Singing when you’re not a singer

The one comment I hear over and over in my profession is “I’m not a singer, so I can’t do music at home”.

Let’s get one thing straight, everyone is a singer, and the most important audience you will sing for are your children. You don’t have to be in tune, sing with the melody or even be in time! The most important thing is that you are confident and put yourself out there. This will not only strengthen the bond between you and your children as they observe that you are not afraid to express yourself in front of them, but the more you sing the better you will be! Like anything, practice makes perfect.

So, how do you get started?

  1. Find a song you like

This can be any song you have a connection with, but  would suggest a song with easy words and a simple melody. Some great examples are You are my Sunshine, Here Comes the Sun, Morning town Ride and Raindrops keep falling on my head. 

2. Learn the song so you could sing it in your sleep

Play the song all the time. In the shower, in the car and when you wake up. Look up the lyrics and make sure you sing the correctly. I sang ‘Our lips are sealed’ as ‘Alex the seal’ and was very confused as a child! If you are going to sing this song to your children, it’s important you are singing the right words, otherwise you end up with confused faces looking back at you!

3. Build up your confidence

Find a version of the song you really like on iTunes or Google music and sing along with it until you begin to feel confident with the words and the melody. As your confidence builds, turn down the music bit by bit, so you can hear your voice over the top of the music. Do this for as long as you need to!

4. Practice, practice, practice!

Keep at it! Children need repetition to create strong pathways between different parts of their brain. If they are asking for the same song over and over, it means they are still learning things from it.

Tips:

If you have the music turned down very low, but still aren’t feeling confident, try and find a karaoke version of the song, so you still have some kind of backing track to sing along to.

If singing makes you nervous and you forget the lyrics, print out a copy of them to read off. Building your confidence will take time, so if this helps, go for it!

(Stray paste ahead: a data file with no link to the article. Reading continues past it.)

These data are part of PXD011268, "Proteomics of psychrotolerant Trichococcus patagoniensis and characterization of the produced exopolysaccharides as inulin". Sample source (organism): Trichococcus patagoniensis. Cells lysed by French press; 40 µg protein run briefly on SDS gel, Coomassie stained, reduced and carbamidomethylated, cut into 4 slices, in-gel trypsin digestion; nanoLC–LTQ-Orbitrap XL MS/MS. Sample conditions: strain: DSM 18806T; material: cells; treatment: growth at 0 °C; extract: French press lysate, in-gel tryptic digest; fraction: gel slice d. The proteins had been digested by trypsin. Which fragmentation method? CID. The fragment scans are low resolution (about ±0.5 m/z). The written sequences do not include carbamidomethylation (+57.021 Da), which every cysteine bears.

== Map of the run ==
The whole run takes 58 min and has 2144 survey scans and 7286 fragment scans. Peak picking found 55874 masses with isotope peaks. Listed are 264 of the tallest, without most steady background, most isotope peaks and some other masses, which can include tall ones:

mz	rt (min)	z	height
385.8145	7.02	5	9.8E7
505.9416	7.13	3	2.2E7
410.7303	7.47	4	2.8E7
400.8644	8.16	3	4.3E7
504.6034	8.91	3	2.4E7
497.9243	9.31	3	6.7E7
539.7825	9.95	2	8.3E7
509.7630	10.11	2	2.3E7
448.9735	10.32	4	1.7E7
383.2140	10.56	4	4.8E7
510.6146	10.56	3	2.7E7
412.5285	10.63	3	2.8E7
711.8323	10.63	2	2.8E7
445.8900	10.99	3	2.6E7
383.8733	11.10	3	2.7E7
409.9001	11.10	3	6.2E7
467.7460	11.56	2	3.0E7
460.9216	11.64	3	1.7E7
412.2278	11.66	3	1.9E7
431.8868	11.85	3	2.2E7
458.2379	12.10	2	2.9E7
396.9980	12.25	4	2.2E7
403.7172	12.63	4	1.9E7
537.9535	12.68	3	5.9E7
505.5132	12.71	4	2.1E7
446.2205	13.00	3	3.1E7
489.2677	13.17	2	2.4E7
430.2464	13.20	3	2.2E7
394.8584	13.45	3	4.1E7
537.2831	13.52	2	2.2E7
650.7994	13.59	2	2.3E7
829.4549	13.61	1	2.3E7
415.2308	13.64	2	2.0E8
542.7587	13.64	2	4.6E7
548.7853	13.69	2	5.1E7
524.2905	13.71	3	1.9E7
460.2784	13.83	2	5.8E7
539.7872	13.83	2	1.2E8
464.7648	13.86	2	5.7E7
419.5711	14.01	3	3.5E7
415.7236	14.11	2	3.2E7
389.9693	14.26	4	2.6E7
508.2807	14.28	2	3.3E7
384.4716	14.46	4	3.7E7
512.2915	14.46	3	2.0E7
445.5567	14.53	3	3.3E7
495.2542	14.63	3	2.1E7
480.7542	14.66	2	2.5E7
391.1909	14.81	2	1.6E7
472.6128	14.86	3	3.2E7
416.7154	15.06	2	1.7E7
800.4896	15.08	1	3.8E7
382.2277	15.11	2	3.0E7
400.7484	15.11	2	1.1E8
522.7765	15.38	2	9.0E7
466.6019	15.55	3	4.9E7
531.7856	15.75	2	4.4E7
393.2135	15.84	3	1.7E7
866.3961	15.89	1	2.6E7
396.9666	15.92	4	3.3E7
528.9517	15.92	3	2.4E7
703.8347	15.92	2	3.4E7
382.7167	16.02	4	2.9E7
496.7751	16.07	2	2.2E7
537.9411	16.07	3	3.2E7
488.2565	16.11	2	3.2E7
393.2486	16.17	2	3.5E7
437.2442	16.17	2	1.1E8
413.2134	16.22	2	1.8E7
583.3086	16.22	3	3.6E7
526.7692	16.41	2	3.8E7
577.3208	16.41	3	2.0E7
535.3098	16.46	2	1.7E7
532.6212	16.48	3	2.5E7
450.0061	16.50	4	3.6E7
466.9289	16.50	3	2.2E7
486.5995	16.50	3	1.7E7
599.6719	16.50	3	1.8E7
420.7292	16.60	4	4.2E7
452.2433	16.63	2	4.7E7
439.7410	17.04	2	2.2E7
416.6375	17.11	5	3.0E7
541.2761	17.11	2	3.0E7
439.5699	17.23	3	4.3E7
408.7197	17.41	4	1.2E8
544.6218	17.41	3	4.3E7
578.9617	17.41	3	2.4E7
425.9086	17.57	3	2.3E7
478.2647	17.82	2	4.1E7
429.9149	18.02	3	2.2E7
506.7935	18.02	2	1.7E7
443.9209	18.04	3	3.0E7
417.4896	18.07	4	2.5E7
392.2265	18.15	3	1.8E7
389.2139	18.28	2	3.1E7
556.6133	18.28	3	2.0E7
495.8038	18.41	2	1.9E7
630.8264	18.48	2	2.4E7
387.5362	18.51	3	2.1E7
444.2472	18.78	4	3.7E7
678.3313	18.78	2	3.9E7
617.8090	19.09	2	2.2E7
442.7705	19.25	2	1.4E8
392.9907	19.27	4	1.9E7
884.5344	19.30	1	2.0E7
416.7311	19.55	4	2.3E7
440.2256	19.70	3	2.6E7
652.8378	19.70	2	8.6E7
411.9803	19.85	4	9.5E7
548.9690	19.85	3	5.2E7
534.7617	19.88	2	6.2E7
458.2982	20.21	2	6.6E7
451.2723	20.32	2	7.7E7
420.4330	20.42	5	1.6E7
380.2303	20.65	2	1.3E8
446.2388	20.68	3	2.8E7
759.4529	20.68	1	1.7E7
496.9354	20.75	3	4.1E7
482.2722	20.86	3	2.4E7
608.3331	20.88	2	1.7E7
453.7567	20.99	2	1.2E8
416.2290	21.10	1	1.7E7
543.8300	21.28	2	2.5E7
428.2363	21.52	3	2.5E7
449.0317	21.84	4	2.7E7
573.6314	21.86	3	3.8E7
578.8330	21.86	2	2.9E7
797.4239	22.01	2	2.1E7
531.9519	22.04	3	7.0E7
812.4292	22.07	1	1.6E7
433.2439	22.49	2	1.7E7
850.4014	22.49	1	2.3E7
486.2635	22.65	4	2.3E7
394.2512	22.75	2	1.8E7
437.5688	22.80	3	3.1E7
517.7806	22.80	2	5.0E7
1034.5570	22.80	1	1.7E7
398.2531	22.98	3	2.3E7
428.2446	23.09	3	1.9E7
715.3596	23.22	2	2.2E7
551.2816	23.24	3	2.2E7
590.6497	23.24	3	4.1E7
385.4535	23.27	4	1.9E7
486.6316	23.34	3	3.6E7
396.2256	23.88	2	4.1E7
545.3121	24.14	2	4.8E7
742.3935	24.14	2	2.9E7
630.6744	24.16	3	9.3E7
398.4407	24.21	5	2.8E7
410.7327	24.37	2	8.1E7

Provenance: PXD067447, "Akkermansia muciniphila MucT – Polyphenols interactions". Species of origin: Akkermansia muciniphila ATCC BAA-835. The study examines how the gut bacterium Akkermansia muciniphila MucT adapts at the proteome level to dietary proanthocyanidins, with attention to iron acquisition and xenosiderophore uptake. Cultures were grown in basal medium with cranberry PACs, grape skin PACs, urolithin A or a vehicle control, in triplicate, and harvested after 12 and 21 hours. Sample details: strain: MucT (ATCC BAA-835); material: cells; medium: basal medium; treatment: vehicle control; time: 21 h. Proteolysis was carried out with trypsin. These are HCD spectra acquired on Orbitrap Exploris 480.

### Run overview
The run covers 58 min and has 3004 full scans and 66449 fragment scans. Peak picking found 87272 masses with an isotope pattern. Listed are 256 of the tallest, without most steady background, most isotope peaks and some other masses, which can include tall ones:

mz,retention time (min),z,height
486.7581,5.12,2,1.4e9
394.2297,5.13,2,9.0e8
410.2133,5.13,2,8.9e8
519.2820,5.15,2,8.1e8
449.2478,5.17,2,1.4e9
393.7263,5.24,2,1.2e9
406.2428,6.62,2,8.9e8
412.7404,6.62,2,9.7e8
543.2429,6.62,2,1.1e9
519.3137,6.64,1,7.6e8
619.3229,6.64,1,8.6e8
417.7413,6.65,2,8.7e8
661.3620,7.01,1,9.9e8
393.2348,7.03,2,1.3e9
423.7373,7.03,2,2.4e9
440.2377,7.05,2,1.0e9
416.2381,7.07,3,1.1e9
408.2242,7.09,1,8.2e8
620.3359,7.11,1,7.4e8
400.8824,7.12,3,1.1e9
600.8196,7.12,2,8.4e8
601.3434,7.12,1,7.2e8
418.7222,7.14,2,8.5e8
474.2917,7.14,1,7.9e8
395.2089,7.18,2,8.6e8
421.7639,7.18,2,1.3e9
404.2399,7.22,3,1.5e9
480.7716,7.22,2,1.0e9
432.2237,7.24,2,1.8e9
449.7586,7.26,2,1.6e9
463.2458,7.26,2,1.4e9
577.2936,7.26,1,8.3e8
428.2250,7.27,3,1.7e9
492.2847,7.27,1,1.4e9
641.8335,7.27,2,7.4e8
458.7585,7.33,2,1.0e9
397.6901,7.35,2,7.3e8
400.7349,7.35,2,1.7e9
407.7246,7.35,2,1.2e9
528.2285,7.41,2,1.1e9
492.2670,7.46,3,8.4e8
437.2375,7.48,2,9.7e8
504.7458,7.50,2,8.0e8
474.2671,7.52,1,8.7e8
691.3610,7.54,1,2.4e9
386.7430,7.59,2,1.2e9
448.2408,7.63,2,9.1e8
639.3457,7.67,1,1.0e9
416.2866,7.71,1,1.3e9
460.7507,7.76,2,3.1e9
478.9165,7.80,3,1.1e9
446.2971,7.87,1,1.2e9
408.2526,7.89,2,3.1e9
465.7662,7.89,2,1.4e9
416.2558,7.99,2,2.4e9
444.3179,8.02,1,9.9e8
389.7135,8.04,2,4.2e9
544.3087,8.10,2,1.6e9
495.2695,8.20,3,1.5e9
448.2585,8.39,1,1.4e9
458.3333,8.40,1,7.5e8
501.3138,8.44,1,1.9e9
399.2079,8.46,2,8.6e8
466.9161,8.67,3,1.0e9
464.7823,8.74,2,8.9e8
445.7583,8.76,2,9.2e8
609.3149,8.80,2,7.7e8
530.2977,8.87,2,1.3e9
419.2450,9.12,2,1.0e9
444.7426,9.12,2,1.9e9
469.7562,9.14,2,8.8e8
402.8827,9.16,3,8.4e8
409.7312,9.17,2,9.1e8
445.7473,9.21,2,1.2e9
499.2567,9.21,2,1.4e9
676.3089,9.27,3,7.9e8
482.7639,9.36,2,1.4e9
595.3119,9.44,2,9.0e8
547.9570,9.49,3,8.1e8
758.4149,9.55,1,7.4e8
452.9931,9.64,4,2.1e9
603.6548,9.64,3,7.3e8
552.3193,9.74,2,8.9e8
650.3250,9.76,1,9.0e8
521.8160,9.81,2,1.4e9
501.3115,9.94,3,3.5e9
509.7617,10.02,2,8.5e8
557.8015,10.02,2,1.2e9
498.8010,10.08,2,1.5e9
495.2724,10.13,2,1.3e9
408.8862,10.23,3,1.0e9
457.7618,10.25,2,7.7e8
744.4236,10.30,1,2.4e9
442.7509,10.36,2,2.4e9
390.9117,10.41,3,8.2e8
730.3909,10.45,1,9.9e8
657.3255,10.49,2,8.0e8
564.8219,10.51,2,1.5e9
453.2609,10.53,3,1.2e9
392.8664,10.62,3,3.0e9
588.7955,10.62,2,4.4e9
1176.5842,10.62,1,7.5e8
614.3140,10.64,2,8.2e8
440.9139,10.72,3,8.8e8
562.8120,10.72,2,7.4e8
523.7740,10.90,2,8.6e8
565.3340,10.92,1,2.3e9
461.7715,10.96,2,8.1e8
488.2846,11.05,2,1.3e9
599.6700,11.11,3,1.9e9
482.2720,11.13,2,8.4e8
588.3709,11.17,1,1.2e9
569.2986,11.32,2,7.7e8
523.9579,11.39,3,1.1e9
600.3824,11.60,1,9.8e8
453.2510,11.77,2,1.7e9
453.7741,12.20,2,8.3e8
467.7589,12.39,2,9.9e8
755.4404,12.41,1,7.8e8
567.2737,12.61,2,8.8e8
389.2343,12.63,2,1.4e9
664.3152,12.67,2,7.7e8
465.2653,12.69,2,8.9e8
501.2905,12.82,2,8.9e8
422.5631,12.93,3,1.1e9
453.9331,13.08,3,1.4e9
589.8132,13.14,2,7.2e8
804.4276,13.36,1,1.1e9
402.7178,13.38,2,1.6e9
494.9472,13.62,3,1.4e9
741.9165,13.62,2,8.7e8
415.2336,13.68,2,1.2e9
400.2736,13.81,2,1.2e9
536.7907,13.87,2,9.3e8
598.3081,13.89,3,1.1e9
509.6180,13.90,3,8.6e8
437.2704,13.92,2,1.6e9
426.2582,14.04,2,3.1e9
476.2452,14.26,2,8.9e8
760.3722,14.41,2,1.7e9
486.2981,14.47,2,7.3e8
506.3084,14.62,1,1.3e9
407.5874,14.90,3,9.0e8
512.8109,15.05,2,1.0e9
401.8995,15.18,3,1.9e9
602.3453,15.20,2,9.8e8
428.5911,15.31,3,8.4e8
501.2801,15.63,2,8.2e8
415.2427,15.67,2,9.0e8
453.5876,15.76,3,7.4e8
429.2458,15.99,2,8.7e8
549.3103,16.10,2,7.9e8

The only audience you need are your children, no one else needs to hear you sing. I guarantee they will adore sharing this time with you, and one day they will feel confident in joining in.

 

So, why music?

This week, someone asked me the question “Why did you choose to focus on Music Education rather than another artistic discipline?”

Aside from the fact that Music is my passion, I thought I should explain why there needs to be a push in our Early Learning Services to make Music Education more accessible, compared to the other artistic disciplines.

Art

There is a huge amount of emphasis given to art in Early Learning, as its more accessible. Every educational setting has easy access to paper, pencils, paint, stamps, natural materials and easels. Educators and Parents also have no issues in modelling art and artistic techniques such as holding a paintbrush or pencil correctly and using creative mediums such as twigs and leaves as paintbrushes.

Drama

Let’s face it, being an Educator or Parent requires a lot of improvisation. You are always making things up as you go and adapting to new circumstances. Through these situations you are modelling this important technique to your children. Also, children use drama almost every day! Things like playing ‘house’, pretend and role playing sets up the foundation for more complex dramatic techniques.

Dance

Children naturally move to music without inhibition and quite often babies will be positively reinforced when they start moving to music as Parents and Care-givers smile, clap, laugh or move with them. When playing outside, children practice their Fundamental Movement Skills such as jumping, side stepping and skipping which is then transferable to dance.

What about Music?

We have unintentionally created a culture in which Educators and Parents are ashamed of their musical skills. No one is a perfect singer, yet many adults are unwilling to sing to children in their care, even though they are the most receptive audience they will ever find!

This is not to say that Specialty Teachers are not required in Art, Dance and Drama, but in Early Learning we are more inclined to give them ago compared to Music.